"The Cold War is over"--that cliche reverberated on the airwaves and found its way into countless editorials on the conclusion of the most recent Moscow summit. The historical accuracy of this assertion was matched by the intellectual acuity of the American journalists who repeatedly shouted at the President, "Do you still think of Russia as 'the evil empire?' " Both reactions reflected the fact that the summit was short on substance but long on symbolism. And symbolism is easier to manipulate, to exaggerate, even to distort.
The hard facts are less sensational but, unfortunately, more enduring. The Cold War is not over, and the empire is still evil. President Reagan, had he been better coached, could have easily responded to the badgering by saying that the Russian people are not evil but that imperial power has been and is--and even in the Soviet Union many would have understood him and agreed with him. Instead, placed on the defensive and determined not to offend his hosts, he contributed to the impression that the past is truly past.
Alas, it is not so. The Cold War--by which has been meant the reality of a historically significant competition waged without a war--continues. The clash of philosophy and geopolitics has not been terminated. The issues that precipitated the post-World War II collision have not been resolved. The growing unrest in East-Central Europe against the regimes imposed on that region by Stalin is but one manifestation of the unresolved past. New theaters of rivalry and conflict have since opened, both in the Middle East/Persian Gulf region and, increasingly, in Central America.
The summit, however, did underline two important changes in the character of that continuing Cold War, and they deserve serious comment. The first is that the West is now on the offensive, ideologically and even politically, in the Cold War. The cause of human rights, first raised high by President Carter, has put the Soviet leaders on the defensive, and they have been forced gradually and grudgingly to make concessions. Moreover, their own need to reform the Stalinist system creates additional openings for those who seek more freedom, and President Reagan was skillful in dramatizing the centrality of freedom in our age by his actions and words.
The President's meeting in Moscow with the oppositionists and political victims was truly significant. It communicated to countless others that they are no longer alone and that even the Soviet regime no longer dares to crush them. The comments on religion will doubtless echo within a Soviet Union increasingly aware that communism has turned the country into a spiritual wasteland. Dissent and religion have gained additional respectability--and that, too, puts the official ideology on the defensive.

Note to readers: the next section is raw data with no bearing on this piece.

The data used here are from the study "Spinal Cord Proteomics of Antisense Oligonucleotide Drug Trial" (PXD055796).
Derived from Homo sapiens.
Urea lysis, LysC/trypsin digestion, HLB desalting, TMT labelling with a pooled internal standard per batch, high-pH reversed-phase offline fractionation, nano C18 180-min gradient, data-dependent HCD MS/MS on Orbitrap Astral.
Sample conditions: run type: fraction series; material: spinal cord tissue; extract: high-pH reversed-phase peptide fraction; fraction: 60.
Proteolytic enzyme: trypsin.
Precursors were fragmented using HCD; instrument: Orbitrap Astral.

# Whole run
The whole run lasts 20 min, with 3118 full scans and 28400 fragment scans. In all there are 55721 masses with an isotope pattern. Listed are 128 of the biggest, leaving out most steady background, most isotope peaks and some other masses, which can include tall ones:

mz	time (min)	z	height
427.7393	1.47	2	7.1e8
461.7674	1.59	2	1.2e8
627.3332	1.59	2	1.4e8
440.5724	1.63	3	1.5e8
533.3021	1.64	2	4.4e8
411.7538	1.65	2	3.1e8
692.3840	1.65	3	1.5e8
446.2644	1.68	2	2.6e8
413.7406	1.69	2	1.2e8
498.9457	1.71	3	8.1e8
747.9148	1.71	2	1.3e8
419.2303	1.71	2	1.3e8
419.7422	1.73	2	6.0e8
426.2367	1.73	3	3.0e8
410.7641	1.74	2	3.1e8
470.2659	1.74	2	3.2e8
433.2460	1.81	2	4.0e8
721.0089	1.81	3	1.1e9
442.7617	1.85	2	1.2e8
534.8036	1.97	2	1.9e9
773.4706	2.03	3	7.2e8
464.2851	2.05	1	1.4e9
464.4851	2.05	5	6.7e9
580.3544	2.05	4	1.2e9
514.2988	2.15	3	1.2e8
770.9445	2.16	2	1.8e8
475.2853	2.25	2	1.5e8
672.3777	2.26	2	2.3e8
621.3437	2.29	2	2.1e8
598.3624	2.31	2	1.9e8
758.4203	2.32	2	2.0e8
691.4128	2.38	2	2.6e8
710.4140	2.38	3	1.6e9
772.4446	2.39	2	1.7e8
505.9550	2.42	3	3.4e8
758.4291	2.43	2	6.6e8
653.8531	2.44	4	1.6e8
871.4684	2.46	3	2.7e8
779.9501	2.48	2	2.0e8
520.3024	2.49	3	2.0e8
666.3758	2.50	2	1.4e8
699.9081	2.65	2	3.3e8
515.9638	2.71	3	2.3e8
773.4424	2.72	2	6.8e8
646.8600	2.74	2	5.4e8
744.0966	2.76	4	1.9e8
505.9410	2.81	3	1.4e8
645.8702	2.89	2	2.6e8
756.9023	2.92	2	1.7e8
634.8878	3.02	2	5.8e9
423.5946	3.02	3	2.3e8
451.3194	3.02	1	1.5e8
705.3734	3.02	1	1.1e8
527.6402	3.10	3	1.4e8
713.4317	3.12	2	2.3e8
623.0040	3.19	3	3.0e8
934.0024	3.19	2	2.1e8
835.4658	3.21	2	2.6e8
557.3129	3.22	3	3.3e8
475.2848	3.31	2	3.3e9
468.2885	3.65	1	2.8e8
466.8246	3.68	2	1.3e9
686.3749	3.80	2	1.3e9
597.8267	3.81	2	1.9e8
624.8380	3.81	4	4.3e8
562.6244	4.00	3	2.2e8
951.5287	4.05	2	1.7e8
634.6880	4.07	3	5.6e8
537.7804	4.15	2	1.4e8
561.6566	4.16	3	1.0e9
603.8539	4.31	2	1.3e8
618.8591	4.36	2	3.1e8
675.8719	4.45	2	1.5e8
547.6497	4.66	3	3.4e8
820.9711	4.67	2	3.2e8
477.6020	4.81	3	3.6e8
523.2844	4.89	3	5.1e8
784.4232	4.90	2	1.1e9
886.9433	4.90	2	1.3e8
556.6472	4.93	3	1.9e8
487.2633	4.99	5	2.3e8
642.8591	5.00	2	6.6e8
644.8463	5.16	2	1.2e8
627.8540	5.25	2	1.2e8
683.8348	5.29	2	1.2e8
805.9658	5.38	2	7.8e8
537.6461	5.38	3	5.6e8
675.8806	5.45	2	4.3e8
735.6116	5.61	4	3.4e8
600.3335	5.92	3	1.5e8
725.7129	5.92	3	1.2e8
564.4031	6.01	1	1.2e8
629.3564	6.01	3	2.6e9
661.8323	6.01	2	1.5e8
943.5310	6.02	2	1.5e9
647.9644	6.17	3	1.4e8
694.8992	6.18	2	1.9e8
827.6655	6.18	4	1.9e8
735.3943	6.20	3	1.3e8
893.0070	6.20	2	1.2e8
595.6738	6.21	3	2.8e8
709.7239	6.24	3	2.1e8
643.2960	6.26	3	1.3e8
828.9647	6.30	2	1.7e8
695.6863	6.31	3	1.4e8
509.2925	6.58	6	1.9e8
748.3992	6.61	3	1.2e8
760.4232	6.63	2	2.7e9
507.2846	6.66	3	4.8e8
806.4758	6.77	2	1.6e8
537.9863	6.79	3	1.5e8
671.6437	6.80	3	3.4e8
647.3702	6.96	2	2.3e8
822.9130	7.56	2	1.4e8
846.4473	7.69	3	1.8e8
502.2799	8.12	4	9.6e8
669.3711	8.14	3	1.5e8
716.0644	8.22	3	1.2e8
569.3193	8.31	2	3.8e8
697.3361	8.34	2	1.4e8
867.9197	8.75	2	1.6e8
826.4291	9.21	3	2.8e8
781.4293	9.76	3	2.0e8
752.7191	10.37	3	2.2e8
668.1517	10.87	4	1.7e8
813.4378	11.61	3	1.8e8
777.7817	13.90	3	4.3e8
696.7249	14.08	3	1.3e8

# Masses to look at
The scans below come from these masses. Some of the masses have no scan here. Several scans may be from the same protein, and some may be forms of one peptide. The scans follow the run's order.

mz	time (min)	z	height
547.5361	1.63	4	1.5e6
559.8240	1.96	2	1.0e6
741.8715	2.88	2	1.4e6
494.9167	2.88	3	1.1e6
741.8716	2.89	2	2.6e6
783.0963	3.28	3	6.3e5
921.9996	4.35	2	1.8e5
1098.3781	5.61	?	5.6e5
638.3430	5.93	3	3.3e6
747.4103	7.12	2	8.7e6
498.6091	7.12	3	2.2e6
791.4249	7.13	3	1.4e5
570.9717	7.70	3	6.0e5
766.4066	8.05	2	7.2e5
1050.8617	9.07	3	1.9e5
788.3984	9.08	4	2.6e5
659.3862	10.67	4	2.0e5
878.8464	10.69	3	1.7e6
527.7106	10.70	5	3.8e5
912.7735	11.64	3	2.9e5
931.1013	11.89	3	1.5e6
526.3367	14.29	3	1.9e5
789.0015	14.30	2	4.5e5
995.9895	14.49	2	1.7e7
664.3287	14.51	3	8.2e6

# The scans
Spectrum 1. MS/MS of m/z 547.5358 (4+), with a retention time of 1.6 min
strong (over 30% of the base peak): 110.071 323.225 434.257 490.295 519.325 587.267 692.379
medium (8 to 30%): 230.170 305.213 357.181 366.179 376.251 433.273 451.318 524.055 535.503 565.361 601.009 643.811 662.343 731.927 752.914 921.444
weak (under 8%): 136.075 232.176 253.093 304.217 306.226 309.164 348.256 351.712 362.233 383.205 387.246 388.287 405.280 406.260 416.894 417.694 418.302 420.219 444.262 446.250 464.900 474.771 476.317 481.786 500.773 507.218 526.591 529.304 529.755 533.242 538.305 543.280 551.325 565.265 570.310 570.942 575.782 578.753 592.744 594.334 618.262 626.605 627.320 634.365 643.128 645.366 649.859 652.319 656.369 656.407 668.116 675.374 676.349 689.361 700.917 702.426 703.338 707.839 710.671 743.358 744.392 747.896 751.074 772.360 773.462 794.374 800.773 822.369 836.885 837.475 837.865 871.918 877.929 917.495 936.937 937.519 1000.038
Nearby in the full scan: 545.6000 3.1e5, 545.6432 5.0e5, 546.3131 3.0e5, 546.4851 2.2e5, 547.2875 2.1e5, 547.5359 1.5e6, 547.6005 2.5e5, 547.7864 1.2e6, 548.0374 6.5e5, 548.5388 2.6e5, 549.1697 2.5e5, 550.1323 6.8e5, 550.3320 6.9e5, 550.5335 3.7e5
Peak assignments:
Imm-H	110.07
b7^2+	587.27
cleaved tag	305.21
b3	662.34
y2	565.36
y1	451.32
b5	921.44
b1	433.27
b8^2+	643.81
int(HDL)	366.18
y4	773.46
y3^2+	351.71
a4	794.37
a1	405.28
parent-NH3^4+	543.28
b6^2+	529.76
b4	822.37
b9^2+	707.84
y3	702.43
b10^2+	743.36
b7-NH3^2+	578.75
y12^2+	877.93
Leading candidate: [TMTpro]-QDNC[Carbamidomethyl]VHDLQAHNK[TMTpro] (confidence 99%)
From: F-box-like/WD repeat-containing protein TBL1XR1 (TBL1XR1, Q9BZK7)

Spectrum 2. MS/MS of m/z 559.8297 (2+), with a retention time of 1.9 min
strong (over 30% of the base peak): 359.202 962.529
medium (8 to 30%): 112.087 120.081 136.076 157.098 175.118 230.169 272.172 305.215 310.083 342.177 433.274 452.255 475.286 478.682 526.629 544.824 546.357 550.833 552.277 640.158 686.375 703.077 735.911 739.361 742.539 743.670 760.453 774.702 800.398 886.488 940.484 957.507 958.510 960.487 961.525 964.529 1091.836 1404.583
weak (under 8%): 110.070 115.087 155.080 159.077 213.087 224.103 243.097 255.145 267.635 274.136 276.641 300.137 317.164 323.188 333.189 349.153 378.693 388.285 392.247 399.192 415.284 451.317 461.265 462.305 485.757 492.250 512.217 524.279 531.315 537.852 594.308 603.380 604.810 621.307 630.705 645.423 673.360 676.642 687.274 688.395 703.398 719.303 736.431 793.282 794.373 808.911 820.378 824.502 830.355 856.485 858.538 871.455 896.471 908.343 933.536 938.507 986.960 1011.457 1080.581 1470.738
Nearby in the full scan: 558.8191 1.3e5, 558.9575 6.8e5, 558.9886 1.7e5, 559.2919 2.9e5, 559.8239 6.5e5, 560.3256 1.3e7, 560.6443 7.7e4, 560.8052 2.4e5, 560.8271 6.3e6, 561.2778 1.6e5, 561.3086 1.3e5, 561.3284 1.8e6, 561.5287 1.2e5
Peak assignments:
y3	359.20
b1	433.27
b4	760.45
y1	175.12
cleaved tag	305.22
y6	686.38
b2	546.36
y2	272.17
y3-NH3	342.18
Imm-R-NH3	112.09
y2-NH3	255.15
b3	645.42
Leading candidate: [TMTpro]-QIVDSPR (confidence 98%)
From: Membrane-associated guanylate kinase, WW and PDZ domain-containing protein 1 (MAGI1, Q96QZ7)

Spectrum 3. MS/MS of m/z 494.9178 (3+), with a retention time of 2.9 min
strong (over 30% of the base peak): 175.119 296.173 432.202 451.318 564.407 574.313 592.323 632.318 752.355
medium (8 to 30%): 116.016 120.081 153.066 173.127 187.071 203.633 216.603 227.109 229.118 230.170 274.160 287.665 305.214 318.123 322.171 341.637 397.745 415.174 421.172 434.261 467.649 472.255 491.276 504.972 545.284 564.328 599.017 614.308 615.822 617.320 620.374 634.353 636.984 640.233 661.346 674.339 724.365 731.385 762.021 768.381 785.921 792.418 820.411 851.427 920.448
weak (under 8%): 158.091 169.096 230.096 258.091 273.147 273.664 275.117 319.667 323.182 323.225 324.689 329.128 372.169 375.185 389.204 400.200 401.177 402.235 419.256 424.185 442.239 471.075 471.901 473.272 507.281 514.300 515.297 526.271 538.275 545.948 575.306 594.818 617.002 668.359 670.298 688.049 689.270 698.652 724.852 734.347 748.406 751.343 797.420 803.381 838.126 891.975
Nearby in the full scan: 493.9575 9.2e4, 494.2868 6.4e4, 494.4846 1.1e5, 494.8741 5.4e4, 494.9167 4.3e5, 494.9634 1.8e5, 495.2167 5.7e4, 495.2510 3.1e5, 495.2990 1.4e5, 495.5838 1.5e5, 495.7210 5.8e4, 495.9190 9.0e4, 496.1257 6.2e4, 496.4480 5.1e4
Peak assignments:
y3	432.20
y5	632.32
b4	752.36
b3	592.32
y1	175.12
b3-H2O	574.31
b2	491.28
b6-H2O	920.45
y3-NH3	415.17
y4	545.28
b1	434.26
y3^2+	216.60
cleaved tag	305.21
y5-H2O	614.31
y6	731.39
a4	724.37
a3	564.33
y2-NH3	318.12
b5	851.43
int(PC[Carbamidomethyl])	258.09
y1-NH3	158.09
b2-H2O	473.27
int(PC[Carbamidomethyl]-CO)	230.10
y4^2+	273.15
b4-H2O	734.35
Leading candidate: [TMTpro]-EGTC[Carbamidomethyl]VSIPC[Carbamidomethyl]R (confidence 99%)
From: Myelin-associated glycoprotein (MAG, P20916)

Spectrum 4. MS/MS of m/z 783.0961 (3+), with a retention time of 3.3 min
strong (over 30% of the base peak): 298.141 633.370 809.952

More broadly still, for the last 40 or so years communism seemed to be on the historical offensive. Today it is receding even within the sphere of its power. All the reforms and changes being discussed and occasionally implemented testify to the failure of the communist system, its inefficiency and its basic misunderstanding of the impulses that guide human conduct. The result is a pervasive loss of historical optimism. The themes of the summit--even if the President was drawn into oversimplifying the Soviet reality and inadvertently contributing to an overly benign view of it--were far more compatible with Western notions than with the dogmas that have been institutionalized in the 70 years of the Soviet experience.
The summit's second change in the character of the Cold War pertains to military stability. Fortunately, President Reagan did accept the advice of those who had urged him not to sign jointly with Mikhail S. Gorbachev any grandiose declarations or even a so-called provisional framework agreement on strategic arms reductions, since a formal signature would contribute to the mistaken impression that unresolved problems have somehow been solved. Nonetheless, the President's comments about nuclear weapons, eagerly seized on by Secretary Gorbachev, have contributed to the further undermining of nuclear deterrence as the basis for military stability in the Cold War.
That war has remained cold in large part because of nuclear deterrence, and one is entitled to wonder whether the moment is ripe for the dismantling of that proven barrier to a more direct conflict. Denouncing nuclear weapons may be a popular sport, but in the absence of a grand political accommodation the effect is to make a conventional war more feasible.